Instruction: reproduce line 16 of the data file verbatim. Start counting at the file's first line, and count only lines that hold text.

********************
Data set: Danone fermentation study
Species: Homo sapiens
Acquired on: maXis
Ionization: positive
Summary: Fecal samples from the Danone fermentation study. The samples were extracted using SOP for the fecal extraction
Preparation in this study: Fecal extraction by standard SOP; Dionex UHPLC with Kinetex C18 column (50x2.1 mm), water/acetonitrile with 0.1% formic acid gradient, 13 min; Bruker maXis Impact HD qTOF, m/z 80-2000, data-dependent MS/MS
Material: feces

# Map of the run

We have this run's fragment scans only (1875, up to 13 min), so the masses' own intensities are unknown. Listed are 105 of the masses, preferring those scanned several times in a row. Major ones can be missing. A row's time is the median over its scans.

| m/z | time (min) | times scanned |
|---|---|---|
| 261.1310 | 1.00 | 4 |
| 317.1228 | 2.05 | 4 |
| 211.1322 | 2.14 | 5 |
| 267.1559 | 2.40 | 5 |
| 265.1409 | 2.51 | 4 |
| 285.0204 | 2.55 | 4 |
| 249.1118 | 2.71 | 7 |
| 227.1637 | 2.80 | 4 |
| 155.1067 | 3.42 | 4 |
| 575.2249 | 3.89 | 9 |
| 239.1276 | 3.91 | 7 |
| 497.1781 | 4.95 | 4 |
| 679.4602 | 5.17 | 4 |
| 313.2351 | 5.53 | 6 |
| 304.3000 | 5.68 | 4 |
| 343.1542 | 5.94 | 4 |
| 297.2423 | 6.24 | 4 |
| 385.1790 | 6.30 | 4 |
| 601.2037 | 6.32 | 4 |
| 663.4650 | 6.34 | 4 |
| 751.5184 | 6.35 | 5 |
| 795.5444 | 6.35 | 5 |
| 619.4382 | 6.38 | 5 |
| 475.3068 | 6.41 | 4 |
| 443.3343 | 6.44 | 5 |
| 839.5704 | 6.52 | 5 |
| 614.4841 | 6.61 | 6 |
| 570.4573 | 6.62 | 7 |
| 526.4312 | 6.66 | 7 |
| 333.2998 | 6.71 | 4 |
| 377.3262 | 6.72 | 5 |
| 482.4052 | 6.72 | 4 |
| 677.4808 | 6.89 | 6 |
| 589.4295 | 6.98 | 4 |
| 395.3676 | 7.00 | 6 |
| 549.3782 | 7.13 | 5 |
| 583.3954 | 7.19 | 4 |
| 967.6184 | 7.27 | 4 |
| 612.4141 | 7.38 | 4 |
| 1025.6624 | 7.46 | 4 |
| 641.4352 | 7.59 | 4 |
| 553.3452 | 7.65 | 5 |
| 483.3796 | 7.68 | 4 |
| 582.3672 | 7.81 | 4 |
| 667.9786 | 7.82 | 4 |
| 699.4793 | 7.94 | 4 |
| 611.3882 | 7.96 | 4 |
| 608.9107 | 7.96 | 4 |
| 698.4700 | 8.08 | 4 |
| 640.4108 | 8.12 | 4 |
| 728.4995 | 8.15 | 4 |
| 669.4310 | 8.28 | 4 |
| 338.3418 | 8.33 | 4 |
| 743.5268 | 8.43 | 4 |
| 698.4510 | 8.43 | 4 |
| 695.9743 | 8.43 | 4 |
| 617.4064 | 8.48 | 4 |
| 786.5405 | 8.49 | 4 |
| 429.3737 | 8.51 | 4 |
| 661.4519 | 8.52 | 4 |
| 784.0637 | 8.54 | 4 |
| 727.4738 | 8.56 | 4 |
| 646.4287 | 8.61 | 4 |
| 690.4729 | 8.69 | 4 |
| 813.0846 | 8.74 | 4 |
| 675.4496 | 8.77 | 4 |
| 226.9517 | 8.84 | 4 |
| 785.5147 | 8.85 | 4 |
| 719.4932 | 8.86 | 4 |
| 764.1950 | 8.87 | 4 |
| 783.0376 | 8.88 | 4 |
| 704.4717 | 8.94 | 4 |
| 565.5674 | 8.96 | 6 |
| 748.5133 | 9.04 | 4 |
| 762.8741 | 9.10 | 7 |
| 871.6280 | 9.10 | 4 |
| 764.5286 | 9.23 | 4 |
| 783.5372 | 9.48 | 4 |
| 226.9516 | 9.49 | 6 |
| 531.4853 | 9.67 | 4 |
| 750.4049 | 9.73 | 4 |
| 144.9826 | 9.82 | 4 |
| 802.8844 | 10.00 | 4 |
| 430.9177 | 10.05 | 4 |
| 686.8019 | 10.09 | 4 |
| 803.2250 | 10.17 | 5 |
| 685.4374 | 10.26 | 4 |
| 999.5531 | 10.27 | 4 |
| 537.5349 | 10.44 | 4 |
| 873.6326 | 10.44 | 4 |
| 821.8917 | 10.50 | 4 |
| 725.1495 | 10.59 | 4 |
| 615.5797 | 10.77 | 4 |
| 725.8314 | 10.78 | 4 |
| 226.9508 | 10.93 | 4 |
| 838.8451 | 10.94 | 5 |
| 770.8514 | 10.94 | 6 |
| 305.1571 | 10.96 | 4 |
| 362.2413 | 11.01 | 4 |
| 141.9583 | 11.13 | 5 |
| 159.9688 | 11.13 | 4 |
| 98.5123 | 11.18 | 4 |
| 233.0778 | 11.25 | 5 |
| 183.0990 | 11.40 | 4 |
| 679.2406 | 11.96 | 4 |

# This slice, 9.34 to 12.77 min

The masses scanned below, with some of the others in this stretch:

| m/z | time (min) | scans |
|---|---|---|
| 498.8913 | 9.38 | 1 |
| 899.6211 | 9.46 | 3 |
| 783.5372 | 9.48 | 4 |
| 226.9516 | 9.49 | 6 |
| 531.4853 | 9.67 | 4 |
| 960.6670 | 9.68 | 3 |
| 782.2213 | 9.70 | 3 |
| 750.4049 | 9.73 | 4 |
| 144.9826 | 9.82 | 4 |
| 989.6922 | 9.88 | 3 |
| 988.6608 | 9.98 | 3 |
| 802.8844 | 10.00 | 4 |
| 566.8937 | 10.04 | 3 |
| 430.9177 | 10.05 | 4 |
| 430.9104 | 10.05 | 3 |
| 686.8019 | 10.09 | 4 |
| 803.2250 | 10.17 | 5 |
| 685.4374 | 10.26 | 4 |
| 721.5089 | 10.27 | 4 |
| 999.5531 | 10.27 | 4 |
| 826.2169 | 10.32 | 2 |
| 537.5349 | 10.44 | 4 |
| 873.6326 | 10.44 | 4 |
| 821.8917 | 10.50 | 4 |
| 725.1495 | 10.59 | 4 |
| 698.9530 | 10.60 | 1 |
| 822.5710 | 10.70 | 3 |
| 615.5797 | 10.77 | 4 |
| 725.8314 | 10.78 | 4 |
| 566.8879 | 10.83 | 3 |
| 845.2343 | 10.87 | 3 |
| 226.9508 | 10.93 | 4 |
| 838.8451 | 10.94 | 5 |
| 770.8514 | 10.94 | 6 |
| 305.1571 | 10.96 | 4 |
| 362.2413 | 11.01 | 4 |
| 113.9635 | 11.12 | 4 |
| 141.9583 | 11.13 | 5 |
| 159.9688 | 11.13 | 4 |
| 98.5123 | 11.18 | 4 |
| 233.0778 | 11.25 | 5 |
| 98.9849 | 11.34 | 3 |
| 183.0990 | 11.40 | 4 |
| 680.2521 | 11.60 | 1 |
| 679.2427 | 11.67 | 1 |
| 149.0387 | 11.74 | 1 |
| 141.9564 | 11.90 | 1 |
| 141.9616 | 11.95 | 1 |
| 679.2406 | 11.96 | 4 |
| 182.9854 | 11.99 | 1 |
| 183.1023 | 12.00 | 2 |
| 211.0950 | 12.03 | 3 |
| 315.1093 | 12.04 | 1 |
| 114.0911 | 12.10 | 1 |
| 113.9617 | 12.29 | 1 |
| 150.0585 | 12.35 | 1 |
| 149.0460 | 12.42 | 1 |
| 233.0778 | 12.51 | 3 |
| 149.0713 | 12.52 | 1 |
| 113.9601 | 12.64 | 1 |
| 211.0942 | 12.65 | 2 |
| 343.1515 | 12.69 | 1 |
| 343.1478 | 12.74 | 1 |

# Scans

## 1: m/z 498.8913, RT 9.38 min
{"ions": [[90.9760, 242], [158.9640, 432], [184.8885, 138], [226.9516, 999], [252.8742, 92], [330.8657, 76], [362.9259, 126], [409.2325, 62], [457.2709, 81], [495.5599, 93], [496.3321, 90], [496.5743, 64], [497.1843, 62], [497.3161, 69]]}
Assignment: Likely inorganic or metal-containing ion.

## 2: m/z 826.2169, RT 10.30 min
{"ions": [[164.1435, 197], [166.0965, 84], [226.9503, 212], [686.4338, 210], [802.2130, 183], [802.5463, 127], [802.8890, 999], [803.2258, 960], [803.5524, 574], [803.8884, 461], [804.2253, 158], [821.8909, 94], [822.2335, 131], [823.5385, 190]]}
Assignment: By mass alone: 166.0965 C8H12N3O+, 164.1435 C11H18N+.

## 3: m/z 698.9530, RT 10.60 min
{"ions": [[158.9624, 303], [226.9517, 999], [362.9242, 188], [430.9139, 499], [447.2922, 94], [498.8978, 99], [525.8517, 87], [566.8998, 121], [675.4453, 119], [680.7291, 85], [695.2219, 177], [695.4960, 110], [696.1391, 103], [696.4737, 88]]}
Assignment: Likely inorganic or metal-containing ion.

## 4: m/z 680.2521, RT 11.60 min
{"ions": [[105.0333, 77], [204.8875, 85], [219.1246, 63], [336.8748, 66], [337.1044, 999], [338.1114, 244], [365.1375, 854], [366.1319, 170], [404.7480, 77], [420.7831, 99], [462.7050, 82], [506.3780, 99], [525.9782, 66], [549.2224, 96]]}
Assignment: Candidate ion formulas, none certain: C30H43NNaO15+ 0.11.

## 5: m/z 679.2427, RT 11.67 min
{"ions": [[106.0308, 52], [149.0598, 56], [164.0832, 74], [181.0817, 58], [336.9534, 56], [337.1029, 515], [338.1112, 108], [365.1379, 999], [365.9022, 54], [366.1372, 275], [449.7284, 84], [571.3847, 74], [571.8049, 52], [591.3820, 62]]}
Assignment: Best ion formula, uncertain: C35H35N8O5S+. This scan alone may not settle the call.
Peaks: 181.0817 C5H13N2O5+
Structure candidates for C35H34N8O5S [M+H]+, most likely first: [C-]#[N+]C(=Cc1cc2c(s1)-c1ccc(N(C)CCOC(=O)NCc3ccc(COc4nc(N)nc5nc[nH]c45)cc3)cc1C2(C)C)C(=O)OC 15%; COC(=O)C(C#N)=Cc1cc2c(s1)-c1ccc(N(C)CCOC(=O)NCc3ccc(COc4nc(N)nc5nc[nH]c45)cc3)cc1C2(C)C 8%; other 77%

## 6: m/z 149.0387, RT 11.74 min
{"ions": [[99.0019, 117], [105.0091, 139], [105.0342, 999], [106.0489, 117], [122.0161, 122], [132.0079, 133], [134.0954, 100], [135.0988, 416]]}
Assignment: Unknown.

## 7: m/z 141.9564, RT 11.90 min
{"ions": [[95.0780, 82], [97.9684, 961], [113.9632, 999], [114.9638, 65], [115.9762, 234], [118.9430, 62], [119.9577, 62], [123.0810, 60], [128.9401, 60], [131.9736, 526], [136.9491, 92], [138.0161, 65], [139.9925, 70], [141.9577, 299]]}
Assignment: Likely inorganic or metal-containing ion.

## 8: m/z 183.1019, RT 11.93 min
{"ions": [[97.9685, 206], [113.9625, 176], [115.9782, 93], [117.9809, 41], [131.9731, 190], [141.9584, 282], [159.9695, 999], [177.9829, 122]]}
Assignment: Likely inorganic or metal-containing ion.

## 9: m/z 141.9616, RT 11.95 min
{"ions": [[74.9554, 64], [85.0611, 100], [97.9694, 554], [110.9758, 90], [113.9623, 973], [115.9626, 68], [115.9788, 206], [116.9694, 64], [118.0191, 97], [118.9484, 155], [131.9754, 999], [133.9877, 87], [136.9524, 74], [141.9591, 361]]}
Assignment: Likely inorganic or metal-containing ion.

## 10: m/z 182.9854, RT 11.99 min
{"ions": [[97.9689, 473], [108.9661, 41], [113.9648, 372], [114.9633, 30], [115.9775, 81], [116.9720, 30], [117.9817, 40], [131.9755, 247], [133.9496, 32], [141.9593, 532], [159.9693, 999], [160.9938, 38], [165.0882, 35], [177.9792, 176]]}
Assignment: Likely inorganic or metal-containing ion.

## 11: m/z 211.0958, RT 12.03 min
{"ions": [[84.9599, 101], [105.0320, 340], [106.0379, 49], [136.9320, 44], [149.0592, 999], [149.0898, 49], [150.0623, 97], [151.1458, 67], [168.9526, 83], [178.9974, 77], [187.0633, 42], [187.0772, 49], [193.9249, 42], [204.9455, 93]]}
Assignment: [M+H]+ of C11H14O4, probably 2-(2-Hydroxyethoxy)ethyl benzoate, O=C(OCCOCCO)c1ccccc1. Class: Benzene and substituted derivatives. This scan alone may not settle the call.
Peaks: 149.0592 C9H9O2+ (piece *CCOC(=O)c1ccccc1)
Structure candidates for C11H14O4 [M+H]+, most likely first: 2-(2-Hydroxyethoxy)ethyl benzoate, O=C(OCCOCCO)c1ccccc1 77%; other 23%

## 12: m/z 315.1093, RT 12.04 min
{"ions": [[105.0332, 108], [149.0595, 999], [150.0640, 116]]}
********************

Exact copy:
| 265.1409 | 2.51 | 4 |